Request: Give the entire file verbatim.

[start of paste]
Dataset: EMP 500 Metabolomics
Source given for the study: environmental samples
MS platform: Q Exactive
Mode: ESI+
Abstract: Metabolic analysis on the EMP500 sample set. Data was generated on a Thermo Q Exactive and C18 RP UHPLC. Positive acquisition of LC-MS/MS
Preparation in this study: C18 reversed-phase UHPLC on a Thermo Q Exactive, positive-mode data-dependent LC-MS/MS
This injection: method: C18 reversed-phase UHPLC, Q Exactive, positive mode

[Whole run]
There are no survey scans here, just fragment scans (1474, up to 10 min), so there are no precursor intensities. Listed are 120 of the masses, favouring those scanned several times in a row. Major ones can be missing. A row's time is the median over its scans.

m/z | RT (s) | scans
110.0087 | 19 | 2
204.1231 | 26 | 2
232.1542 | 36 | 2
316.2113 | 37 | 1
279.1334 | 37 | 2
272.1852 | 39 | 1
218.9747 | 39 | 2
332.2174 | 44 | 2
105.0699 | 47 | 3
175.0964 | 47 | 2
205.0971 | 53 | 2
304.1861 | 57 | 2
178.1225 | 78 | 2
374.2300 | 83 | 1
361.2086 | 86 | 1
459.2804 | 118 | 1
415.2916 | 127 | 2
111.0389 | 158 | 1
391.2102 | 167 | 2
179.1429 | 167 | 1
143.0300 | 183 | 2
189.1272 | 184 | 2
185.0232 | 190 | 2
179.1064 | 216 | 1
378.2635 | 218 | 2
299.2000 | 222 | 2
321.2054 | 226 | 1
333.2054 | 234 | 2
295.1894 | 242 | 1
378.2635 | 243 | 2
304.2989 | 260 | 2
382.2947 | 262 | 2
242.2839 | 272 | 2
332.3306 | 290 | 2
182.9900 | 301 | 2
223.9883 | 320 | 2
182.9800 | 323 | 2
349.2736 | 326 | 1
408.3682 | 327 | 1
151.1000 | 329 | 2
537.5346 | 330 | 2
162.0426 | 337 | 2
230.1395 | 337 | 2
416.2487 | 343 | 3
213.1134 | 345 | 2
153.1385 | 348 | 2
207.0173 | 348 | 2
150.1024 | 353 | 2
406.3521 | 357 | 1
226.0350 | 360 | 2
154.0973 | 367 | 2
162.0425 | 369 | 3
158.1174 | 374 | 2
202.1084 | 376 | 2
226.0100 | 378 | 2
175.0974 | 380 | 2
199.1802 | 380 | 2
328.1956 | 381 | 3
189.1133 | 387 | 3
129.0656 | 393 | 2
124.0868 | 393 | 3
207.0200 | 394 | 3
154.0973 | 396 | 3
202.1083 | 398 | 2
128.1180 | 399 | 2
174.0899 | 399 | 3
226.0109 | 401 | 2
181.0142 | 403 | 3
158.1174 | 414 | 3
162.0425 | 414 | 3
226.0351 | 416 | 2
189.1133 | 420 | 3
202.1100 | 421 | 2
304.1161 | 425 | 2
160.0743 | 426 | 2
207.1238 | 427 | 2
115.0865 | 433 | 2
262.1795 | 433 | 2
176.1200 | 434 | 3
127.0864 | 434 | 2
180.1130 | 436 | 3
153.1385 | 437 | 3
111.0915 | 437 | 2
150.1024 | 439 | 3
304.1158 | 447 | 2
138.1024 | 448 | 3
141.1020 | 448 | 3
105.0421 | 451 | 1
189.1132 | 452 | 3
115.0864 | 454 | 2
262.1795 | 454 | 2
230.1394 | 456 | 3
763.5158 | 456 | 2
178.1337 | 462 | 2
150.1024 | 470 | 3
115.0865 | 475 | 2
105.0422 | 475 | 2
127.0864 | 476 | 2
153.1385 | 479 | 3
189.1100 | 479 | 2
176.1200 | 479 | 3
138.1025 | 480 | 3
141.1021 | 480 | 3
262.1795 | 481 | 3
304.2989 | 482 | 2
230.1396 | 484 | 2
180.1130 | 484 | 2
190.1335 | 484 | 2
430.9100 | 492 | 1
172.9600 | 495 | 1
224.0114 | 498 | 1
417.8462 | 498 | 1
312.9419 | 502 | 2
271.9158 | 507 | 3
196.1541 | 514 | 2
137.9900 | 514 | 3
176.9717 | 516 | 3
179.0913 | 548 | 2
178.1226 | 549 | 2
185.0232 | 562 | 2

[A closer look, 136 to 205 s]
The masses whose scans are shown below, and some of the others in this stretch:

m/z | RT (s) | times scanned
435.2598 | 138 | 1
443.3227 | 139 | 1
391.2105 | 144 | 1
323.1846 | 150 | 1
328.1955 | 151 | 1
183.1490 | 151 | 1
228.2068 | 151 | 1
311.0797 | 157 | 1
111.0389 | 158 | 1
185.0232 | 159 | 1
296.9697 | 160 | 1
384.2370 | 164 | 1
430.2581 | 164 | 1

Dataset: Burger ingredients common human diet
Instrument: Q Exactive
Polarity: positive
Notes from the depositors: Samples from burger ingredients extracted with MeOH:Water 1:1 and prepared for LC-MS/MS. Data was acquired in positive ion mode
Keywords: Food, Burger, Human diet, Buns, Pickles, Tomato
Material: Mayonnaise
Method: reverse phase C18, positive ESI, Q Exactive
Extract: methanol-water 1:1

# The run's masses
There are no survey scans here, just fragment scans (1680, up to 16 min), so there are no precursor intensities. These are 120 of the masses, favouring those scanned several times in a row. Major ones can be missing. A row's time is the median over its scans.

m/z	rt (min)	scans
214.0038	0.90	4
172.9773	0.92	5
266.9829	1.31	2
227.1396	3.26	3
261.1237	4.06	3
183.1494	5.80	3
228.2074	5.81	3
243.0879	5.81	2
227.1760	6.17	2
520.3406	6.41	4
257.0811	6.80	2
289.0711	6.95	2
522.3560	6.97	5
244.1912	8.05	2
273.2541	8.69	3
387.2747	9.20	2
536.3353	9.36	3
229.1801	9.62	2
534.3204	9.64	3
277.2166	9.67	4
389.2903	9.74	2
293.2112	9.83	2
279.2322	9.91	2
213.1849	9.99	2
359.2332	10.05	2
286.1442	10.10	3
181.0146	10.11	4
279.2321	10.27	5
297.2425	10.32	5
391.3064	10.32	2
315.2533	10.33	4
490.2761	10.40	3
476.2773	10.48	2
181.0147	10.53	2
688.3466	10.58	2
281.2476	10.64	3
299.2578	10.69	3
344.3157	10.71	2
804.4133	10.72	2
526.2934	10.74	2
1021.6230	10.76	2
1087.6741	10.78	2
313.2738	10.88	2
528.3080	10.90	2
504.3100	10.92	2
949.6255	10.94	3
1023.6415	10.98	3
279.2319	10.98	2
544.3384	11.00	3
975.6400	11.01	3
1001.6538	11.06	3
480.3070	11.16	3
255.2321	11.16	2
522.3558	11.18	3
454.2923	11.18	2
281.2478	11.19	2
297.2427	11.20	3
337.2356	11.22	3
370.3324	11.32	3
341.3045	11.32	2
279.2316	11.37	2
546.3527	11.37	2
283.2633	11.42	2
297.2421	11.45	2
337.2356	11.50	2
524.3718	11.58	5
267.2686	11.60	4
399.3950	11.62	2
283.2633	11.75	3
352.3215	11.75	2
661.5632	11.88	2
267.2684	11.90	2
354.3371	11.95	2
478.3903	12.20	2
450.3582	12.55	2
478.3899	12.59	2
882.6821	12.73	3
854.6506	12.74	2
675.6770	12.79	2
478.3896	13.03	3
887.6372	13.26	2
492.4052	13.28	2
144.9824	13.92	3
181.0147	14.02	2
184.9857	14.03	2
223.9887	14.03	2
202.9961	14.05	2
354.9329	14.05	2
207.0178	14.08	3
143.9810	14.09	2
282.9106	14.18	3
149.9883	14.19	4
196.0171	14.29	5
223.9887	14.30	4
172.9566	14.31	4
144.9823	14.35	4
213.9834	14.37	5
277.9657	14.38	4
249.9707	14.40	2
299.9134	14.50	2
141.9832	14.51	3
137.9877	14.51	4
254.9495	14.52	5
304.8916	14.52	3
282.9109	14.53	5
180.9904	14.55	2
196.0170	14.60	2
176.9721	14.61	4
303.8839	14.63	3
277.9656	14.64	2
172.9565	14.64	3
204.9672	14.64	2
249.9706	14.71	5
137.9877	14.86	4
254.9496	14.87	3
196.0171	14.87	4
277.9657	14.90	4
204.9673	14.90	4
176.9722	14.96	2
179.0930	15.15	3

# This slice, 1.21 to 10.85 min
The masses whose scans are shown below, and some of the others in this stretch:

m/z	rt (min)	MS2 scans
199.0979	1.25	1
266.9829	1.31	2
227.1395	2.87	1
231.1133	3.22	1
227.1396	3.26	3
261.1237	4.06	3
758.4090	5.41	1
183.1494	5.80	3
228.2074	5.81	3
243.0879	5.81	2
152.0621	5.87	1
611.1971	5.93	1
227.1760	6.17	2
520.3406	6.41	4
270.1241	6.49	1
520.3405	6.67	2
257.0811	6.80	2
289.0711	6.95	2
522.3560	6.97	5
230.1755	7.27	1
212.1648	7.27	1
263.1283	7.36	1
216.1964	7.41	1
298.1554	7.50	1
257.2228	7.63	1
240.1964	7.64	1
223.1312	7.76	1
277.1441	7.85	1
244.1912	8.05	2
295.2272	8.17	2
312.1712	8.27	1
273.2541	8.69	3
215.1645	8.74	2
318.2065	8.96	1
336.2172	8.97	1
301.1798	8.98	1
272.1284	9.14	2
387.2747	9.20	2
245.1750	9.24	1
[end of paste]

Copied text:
Dataset: EMP 500 Metabolomics
Source given for the study: environmental samples
MS platform: Q Exactive
Mode: ESI+
Abstract: Metabolic analysis on the EMP500 sample set. Data was generated on a Thermo Q Exactive and C18 RP UHPLC. Positive acquisition of LC-MS/MS
Preparation in this study: C18 reversed-phase UHPLC on a Thermo Q Exactive, positive-mode data-dependent LC-MS/MS
This injection: method: C18 reversed-phase UHPLC, Q Exactive, positive mode

[Whole run]
There are no survey scans here, just fragment scans (1474, up to 10 min), so there are no precursor intensities. Listed are 120 of the masses, favouring those scanned several times in a row. Major ones can be missing. A row's time is the median over its scans.

m/z | RT (s) | scans
110.0087 | 19 | 2
204.1231 | 26 | 2
232.1542 | 36 | 2
316.2113 | 37 | 1
279.1334 | 37 | 2
272.1852 | 39 | 1
218.9747 | 39 | 2
332.2174 | 44 | 2
105.0699 | 47 | 3
175.0964 | 47 | 2
205.0971 | 53 | 2
304.1861 | 57 | 2
178.1225 | 78 | 2
374.2300 | 83 | 1
361.2086 | 86 | 1
459.2804 | 118 | 1
415.2916 | 127 | 2
111.0389 | 158 | 1
391.2102 | 167 | 2
179.1429 | 167 | 1
143.0300 | 183 | 2
189.1272 | 184 | 2
185.0232 | 190 | 2
179.1064 | 216 | 1
378.2635 | 218 | 2
299.2000 | 222 | 2
321.2054 | 226 | 1
333.2054 | 234 | 2
295.1894 | 242 | 1
378.2635 | 243 | 2
304.2989 | 260 | 2
382.2947 | 262 | 2
242.2839 | 272 | 2
332.3306 | 290 | 2
182.9900 | 301 | 2
223.9883 | 320 | 2
182.9800 | 323 | 2
349.2736 | 326 | 1
408.3682 | 327 | 1
151.1000 | 329 | 2
537.5346 | 330 | 2
162.0426 | 337 | 2
230.1395 | 337 | 2
416.2487 | 343 | 3
213.1134 | 345 | 2
153.1385 | 348 | 2
207.0173 | 348 | 2
150.1024 | 353 | 2
406.3521 | 357 | 1
226.0350 | 360 | 2
154.0973 | 367 | 2
162.0425 | 369 | 3
158.1174 | 374 | 2
202.1084 | 376 | 2
226.0100 | 378 | 2
175.0974 | 380 | 2
199.1802 | 380 | 2
328.1956 | 381 | 3
189.1133 | 387 | 3
129.0656 | 393 | 2
124.0868 | 393 | 3
207.0200 | 394 | 3
154.0973 | 396 | 3
202.1083 | 398 | 2
128.1180 | 399 | 2
174.0899 | 399 | 3
226.0109 | 401 | 2
181.0142 | 403 | 3
158.1174 | 414 | 3
162.0425 | 414 | 3
226.0351 | 416 | 2
189.1133 | 420 | 3
202.1100 | 421 | 2
304.1161 | 425 | 2
160.0743 | 426 | 2
207.1238 | 427 | 2
115.0865 | 433 | 2
262.1795 | 433 | 2
176.1200 | 434 | 3
127.0864 | 434 | 2
180.1130 | 436 | 3
153.1385 | 437 | 3
111.0915 | 437 | 2
150.1024 | 439 | 3
304.1158 | 447 | 2
138.1024 | 448 | 3
141.1020 | 448 | 3
105.0421 | 451 | 1
189.1132 | 452 | 3
115.0864 | 454 | 2
262.1795 | 454 | 2
230.1394 | 456 | 3
763.5158 | 456 | 2
178.1337 | 462 | 2
150.1024 | 470 | 3
115.0865 | 475 | 2
105.0422 | 475 | 2
127.0864 | 476 | 2
153.1385 | 479 | 3
189.1100 | 479 | 2
176.1200 | 479 | 3
138.1025 | 480 | 3
141.1021 | 480 | 3
262.1795 | 481 | 3
304.2989 | 482 | 2
230.1396 | 484 | 2
180.1130 | 484 | 2
190.1335 | 484 | 2
430.9100 | 492 | 1
172.9600 | 495 | 1
224.0114 | 498 | 1
417.8462 | 498 | 1
312.9419 | 502 | 2
271.9158 | 507 | 3
196.1541 | 514 | 2
137.9900 | 514 | 3
176.9717 | 516 | 3
179.0913 | 548 | 2
178.1226 | 549 | 2
185.0232 | 562 | 2

[A closer look, 136 to 205 s]
The masses whose scans are shown below, and some of the others in this stretch:

m/z | RT (s) | times scanned
435.2598 | 138 | 1
443.3227 | 139 | 1
391.2105 | 144 | 1
323.1846 | 150 | 1
328.1955 | 151 | 1
183.1490 | 151 | 1
228.2068 | 151 | 1
311.0797 | 157 | 1
111.0389 | 158 | 1
185.0232 | 159 | 1
296.9697 | 160 | 1
384.2370 | 164 | 1
430.2581 | 164 | 1

Dataset: Burger ingredients common human diet
Instrument: Q Exactive
Polarity: positive
Notes from the depositors: Samples from burger ingredients extracted with MeOH:Water 1:1 and prepared for LC-MS/MS. Data was acquired in positive ion mode
Keywords: Food, Burger, Human diet, Buns, Pickles, Tomato
Material: Mayonnaise
Method: reverse phase C18, positive ESI, Q Exactive
Extract: methanol-water 1:1

# The run's masses
There are no survey scans here, just fragment scans (1680, up to 16 min), so there are no precursor intensities. These are 120 of the masses, favouring those scanned several times in a row. Major ones can be missing. A row's time is the median over its scans.

m/z	rt (min)	scans
214.0038	0.90	4
172.9773	0.92	5
266.9829	1.31	2
227.1396	3.26	3
261.1237	4.06	3
183.1494	5.80	3
228.2074	5.81	3
243.0879	5.81	2
227.1760	6.17	2
520.3406	6.41	4
257.0811	6.80	2
289.0711	6.95	2
522.3560	6.97	5
244.1912	8.05	2
273.2541	8.69	3
387.2747	9.20	2
536.3353	9.36	3
229.1801	9.62	2
534.3204	9.64	3
277.2166	9.67	4
389.2903	9.74	2
293.2112	9.83	2
279.2322	9.91	2
213.1849	9.99	2
359.2332	10.05	2
286.1442	10.10	3
181.0146	10.11	4
279.2321	10.27	5
297.2425	10.32	5
391.3064	10.32	2
315.2533	10.33	4
490.2761	10.40	3
476.2773	10.48	2
181.0147	10.53	2
688.3466	10.58	2
281.2476	10.64	3
299.2578	10.69	3
344.3157	10.71	2
804.4133	10.72	2
526.2934	10.74	2
1021.6230	10.76	2
1087.6741	10.78	2
313.2738	10.88	2
528.3080	10.90	2
504.3100	10.92	2
949.6255	10.94	3
1023.6415	10.98	3
279.2319	10.98	2
544.3384	11.00	3
975.6400	11.01	3
1001.6538	11.06	3
480.3070	11.16	3
255.2321	11.16	2
522.3558	11.18	3
454.2923	11.18	2
281.2478	11.19	2
297.2427	11.20	3
337.2356	11.22	3
370.3324	11.32	3
341.3045	11.32	2
279.2316	11.37	2
546.3527	11.37	2
283.2633	11.42	2
297.2421	11.45	2
337.2356	11.50	2
524.3718	11.58	5
267.2686	11.60	4
399.3950	11.62	2
283.2633	11.75	3
352.3215	11.75	2
661.5632	11.88	2
267.2684	11.90	2
354.3371	11.95	2
478.3903	12.20	2
450.3582	12.55	2
478.3899	12.59	2
882.6821	12.73	3
854.6506	12.74	2
675.6770	12.79	2
478.3896	13.03	3
887.6372	13.26	2
492.4052	13.28	2
144.9824	13.92	3
181.0147	14.02	2
184.9857	14.03	2
223.9887	14.03	2
202.9961	14.05	2
354.9329	14.05	2
207.0178	14.08	3
143.9810	14.09	2
282.9106	14.18	3
149.9883	14.19	4
196.0171	14.29	5
223.9887	14.30	4
172.9566	14.31	4
144.9823	14.35	4
213.9834	14.37	5
277.9657	14.38	4
249.9707	14.40	2
299.9134	14.50	2
141.9832	14.51	3
137.9877	14.51	4
254.9495	14.52	5
304.8916	14.52	3
282.9109	14.53	5
180.9904	14.55	2
196.0170	14.60	2
176.9721	14.61	4
303.8839	14.63	3
277.9656	14.64	2
172.9565	14.64	3
204.9672	14.64	2
249.9706	14.71	5
137.9877	14.86	4
254.9496	14.87	3
196.0171	14.87	4
277.9657	14.90	4
204.9673	14.90	4
176.9722	14.96	2
179.0930	15.15	3

# This slice, 1.21 to 10.85 min
The masses whose scans are shown below, and some of the others in this stretch:

m/z	rt (min)	MS2 scans
199.0979	1.25	1
266.9829	1.31	2
227.1395	2.87	1
231.1133	3.22	1
227.1396	3.26	3
261.1237	4.06	3
758.4090	5.41	1
183.1494	5.80	3
228.2074	5.81	3
243.0879	5.81	2
152.0621	5.87	1
611.1971	5.93	1
227.1760	6.17	2
520.3406	6.41	4
270.1241	6.49	1
520.3405	6.67	2
257.0811	6.80	2
289.0711	6.95	2
522.3560	6.97	5
230.1755	7.27	1
212.1648	7.27	1
263.1283	7.36	1
216.1964	7.41	1
298.1554	7.50	1
257.2228	7.63	1
240.1964	7.64	1
223.1312	7.76	1
277.1441	7.85	1
244.1912	8.05	2
295.2272	8.17	2
312.1712	8.27	1
273.2541	8.69	3
215.1645	8.74	2
318.2065	8.96	1
336.2172	8.97	1
301.1798	8.98	1
272.1284	9.14	2
387.2747	9.20	2
245.1750	9.24	1